4 things Facebook is doing to stay on top

Social network stocks took a beating last week on the heels of earnings announcements. Even Facebook (FB), which beat expectations on revenue and net income, found itself down 2.6 percent for the week as investors either wanted to take profits or became concerned about Facebook's 82 percent rise in expenses.

However, don't expect CEO Mark Zuckerberg to slow things down in response. The company may be the biggest thing in social media, but that status that can fall mighty quickly. Just remember Friendster and MySpace, two previous examples of social network royalty that were busted to the tiny rank of commoner in almost no time.

To keep Facebook on top, Zuckerberg must find ways to keep the money growing even as he and his team look for new ways to acquire users, increase business and boost the company's importance and brand. Here are some of the steps they're taking:

  • Expand video. Whether uploaded short-form snippets, full features or streamed, video has become a mainstay of the Internet. According to networking vendor Cisco (CSCO), by 2019 nearly a million minutes of video will cross the Internet every second. Facebook has enabled video loading and embedding for years, but it keeps pushing the boundaries. The company just introduced live event streaming at the Lollapalooza music festival. Earlier this year, it launched tools for making videos with friends and video calls within its Messenger app.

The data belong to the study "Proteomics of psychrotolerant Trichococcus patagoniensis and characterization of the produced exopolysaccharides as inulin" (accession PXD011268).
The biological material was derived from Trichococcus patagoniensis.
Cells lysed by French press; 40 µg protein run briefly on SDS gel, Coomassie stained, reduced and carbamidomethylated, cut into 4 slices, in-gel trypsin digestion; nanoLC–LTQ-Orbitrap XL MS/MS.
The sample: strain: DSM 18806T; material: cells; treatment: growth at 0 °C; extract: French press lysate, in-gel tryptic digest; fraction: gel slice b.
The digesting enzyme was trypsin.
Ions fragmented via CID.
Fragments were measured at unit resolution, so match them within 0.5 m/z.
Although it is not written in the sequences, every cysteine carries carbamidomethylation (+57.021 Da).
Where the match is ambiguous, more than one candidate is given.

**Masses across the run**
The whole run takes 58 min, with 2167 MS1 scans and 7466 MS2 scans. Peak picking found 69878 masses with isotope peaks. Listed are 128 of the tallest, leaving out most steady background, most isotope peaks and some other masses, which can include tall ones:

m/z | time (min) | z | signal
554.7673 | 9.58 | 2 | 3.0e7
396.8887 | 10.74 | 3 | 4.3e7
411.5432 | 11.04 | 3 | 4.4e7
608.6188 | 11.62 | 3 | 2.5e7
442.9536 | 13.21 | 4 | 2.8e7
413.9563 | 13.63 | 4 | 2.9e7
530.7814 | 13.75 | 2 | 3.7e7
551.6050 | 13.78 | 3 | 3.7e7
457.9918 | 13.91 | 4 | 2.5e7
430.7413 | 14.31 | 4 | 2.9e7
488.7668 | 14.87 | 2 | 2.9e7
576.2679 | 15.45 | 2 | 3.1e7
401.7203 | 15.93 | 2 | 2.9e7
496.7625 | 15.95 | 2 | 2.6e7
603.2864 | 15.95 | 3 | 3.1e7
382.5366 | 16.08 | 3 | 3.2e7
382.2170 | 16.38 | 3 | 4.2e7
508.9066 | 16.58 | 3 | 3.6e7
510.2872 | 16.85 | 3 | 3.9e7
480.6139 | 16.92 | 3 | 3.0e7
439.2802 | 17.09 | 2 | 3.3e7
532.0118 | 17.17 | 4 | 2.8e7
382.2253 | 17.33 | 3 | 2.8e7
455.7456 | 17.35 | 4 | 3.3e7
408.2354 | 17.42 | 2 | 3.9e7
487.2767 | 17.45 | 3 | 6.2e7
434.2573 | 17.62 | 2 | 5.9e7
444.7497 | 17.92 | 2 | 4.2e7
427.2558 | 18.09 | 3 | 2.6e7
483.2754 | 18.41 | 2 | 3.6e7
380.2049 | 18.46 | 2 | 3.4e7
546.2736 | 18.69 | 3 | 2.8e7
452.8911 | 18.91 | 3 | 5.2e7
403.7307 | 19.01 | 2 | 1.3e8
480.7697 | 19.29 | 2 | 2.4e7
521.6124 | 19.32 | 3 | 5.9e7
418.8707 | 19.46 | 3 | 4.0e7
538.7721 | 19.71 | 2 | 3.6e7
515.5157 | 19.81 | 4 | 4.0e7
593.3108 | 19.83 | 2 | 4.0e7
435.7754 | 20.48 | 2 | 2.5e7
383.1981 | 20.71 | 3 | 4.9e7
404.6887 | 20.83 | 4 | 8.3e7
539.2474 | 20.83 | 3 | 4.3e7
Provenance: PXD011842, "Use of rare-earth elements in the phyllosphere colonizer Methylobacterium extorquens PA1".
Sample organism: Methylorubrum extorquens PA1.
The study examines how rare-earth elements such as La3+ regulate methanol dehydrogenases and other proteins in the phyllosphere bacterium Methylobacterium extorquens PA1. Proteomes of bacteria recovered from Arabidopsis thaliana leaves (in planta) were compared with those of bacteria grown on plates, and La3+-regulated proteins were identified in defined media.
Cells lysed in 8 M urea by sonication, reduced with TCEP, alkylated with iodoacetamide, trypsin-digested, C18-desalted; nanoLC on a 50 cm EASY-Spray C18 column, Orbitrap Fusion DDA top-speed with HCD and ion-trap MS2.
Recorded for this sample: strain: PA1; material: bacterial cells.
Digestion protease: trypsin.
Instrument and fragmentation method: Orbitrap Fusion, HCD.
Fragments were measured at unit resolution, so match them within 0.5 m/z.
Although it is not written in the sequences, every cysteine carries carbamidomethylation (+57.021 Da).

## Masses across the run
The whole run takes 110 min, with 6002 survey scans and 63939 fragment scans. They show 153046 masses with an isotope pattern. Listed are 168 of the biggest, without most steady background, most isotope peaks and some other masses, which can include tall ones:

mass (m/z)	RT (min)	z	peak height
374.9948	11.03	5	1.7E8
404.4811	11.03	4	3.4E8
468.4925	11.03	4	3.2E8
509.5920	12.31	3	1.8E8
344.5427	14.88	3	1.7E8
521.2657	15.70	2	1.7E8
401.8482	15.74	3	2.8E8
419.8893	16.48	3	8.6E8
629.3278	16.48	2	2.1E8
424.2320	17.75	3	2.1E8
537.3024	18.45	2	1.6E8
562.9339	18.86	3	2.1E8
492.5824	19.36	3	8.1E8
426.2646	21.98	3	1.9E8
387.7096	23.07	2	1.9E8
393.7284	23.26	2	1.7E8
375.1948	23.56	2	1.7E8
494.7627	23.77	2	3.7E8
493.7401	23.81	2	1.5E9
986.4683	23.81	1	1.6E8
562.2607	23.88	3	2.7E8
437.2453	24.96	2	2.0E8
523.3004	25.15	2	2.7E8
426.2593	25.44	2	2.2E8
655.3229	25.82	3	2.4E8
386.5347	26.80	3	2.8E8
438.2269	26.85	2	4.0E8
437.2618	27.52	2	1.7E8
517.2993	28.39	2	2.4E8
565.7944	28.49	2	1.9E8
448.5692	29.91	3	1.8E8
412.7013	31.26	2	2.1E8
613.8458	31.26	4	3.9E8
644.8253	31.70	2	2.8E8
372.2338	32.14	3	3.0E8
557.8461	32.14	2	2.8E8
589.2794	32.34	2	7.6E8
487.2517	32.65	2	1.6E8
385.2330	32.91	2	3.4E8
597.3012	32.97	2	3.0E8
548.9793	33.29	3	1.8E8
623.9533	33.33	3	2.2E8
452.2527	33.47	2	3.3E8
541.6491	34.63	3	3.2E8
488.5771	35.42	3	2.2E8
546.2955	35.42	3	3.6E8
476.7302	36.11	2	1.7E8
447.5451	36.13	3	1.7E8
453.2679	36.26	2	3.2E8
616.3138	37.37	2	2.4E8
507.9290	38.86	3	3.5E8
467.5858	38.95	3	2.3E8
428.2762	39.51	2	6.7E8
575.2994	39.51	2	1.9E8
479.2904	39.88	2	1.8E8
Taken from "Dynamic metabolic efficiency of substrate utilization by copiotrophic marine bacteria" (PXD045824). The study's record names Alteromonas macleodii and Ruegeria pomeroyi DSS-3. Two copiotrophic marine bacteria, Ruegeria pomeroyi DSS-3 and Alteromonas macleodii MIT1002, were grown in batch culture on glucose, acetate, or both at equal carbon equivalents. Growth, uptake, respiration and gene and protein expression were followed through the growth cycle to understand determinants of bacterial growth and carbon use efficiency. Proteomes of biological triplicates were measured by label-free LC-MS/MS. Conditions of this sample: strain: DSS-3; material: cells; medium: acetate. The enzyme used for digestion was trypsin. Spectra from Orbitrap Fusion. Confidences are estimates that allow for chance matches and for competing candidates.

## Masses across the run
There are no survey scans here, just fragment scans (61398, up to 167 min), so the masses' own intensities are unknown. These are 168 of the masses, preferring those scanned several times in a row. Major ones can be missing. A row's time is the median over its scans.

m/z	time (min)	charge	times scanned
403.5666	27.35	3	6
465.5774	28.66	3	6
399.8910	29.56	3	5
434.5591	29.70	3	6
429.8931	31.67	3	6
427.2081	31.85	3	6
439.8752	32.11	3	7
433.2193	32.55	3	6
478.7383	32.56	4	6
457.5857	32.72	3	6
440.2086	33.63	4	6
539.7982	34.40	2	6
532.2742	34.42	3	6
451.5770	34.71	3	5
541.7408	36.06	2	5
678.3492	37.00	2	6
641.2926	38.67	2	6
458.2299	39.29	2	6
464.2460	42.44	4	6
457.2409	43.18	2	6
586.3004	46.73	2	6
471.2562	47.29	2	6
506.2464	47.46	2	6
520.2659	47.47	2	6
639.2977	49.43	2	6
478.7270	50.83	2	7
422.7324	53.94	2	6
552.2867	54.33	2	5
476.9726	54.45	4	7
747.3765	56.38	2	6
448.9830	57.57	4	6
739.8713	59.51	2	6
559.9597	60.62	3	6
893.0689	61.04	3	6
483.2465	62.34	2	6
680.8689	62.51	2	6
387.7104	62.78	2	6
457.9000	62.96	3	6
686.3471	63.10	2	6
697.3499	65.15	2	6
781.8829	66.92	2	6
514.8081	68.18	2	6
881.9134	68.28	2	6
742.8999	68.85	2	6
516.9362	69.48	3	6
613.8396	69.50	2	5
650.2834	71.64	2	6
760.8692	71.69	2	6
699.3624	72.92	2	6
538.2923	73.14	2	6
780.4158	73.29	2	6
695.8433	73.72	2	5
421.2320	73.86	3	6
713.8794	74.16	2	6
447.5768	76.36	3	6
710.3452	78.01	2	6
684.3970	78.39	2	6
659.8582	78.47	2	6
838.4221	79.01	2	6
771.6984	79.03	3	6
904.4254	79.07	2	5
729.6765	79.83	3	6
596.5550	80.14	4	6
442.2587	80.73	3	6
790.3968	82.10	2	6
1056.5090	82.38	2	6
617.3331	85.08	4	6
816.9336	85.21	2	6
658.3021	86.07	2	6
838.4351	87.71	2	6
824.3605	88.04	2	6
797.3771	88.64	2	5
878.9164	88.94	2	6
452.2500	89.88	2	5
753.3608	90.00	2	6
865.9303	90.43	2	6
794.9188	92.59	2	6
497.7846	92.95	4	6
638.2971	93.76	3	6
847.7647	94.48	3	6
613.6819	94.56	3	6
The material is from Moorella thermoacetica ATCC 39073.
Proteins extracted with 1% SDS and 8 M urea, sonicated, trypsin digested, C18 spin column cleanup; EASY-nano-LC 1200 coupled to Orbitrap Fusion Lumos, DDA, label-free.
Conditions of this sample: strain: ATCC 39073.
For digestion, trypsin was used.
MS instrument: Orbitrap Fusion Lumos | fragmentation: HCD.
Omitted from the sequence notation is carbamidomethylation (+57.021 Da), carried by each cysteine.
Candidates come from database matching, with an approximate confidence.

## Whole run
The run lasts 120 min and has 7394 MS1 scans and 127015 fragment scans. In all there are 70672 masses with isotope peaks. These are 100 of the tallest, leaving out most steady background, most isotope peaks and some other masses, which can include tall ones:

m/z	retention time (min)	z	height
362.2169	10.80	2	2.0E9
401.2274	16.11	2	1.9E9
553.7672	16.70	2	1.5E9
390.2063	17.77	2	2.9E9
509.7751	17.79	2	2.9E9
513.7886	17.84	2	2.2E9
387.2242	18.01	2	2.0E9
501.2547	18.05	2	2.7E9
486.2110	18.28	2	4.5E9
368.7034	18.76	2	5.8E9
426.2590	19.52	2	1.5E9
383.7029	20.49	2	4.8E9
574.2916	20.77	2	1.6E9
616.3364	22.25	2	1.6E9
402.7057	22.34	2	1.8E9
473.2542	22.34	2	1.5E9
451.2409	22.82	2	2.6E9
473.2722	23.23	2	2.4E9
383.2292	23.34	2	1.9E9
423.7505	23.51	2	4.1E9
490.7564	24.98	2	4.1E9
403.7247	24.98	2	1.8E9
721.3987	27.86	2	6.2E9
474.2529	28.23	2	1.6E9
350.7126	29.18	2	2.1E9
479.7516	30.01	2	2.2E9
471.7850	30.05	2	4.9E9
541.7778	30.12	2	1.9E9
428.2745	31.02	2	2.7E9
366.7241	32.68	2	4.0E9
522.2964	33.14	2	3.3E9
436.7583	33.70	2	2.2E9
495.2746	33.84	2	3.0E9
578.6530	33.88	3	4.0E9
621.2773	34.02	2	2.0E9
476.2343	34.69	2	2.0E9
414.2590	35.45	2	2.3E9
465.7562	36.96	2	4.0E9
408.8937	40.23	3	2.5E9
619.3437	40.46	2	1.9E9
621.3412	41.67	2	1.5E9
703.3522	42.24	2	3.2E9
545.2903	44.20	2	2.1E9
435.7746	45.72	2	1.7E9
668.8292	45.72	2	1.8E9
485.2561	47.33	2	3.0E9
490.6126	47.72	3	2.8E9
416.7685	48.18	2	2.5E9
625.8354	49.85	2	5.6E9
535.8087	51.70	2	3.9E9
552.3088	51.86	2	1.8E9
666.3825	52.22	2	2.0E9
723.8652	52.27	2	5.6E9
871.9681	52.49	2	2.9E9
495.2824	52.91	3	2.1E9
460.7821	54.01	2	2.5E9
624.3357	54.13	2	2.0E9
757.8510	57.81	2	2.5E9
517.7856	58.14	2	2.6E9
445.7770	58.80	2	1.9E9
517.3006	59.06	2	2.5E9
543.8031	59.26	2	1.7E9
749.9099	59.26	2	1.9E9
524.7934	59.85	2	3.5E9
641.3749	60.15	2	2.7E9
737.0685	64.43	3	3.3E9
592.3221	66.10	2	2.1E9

• Outing the lurkers. Facebook makes money by showing users such content as ads, sponsored posts and videos. But some people block most of what hits their timelines. In response, the company has adjusted its software so that such people will see more content than they have in the past. In short, they can't hide as much as they used to.
  • Expand its reach. When you're a social network with more than a billion users, how do you get larger? Find ways to bring in the people who couldn't connect to you before, like with a solar-powered drone that will range from 60,000 to 90,000 feet up, which is above commercial aircraft and regular weather. An adaption of laser technology used in fiber optics communications will beam signals back and forth through the air.
  • Wade into political seas. Facebook has been big in presidential campaigns before, but now it's ramping up the tools it offers politicians to help them reach potential voters better than before.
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    Erik Sherman is a widely published writer and editor who also does select ghosting and corporate work. The views expressed in this column belong to Sherman and do not represent the views of CBS Interactive. Follow him on Twitter at @ErikSherman or on Facebook.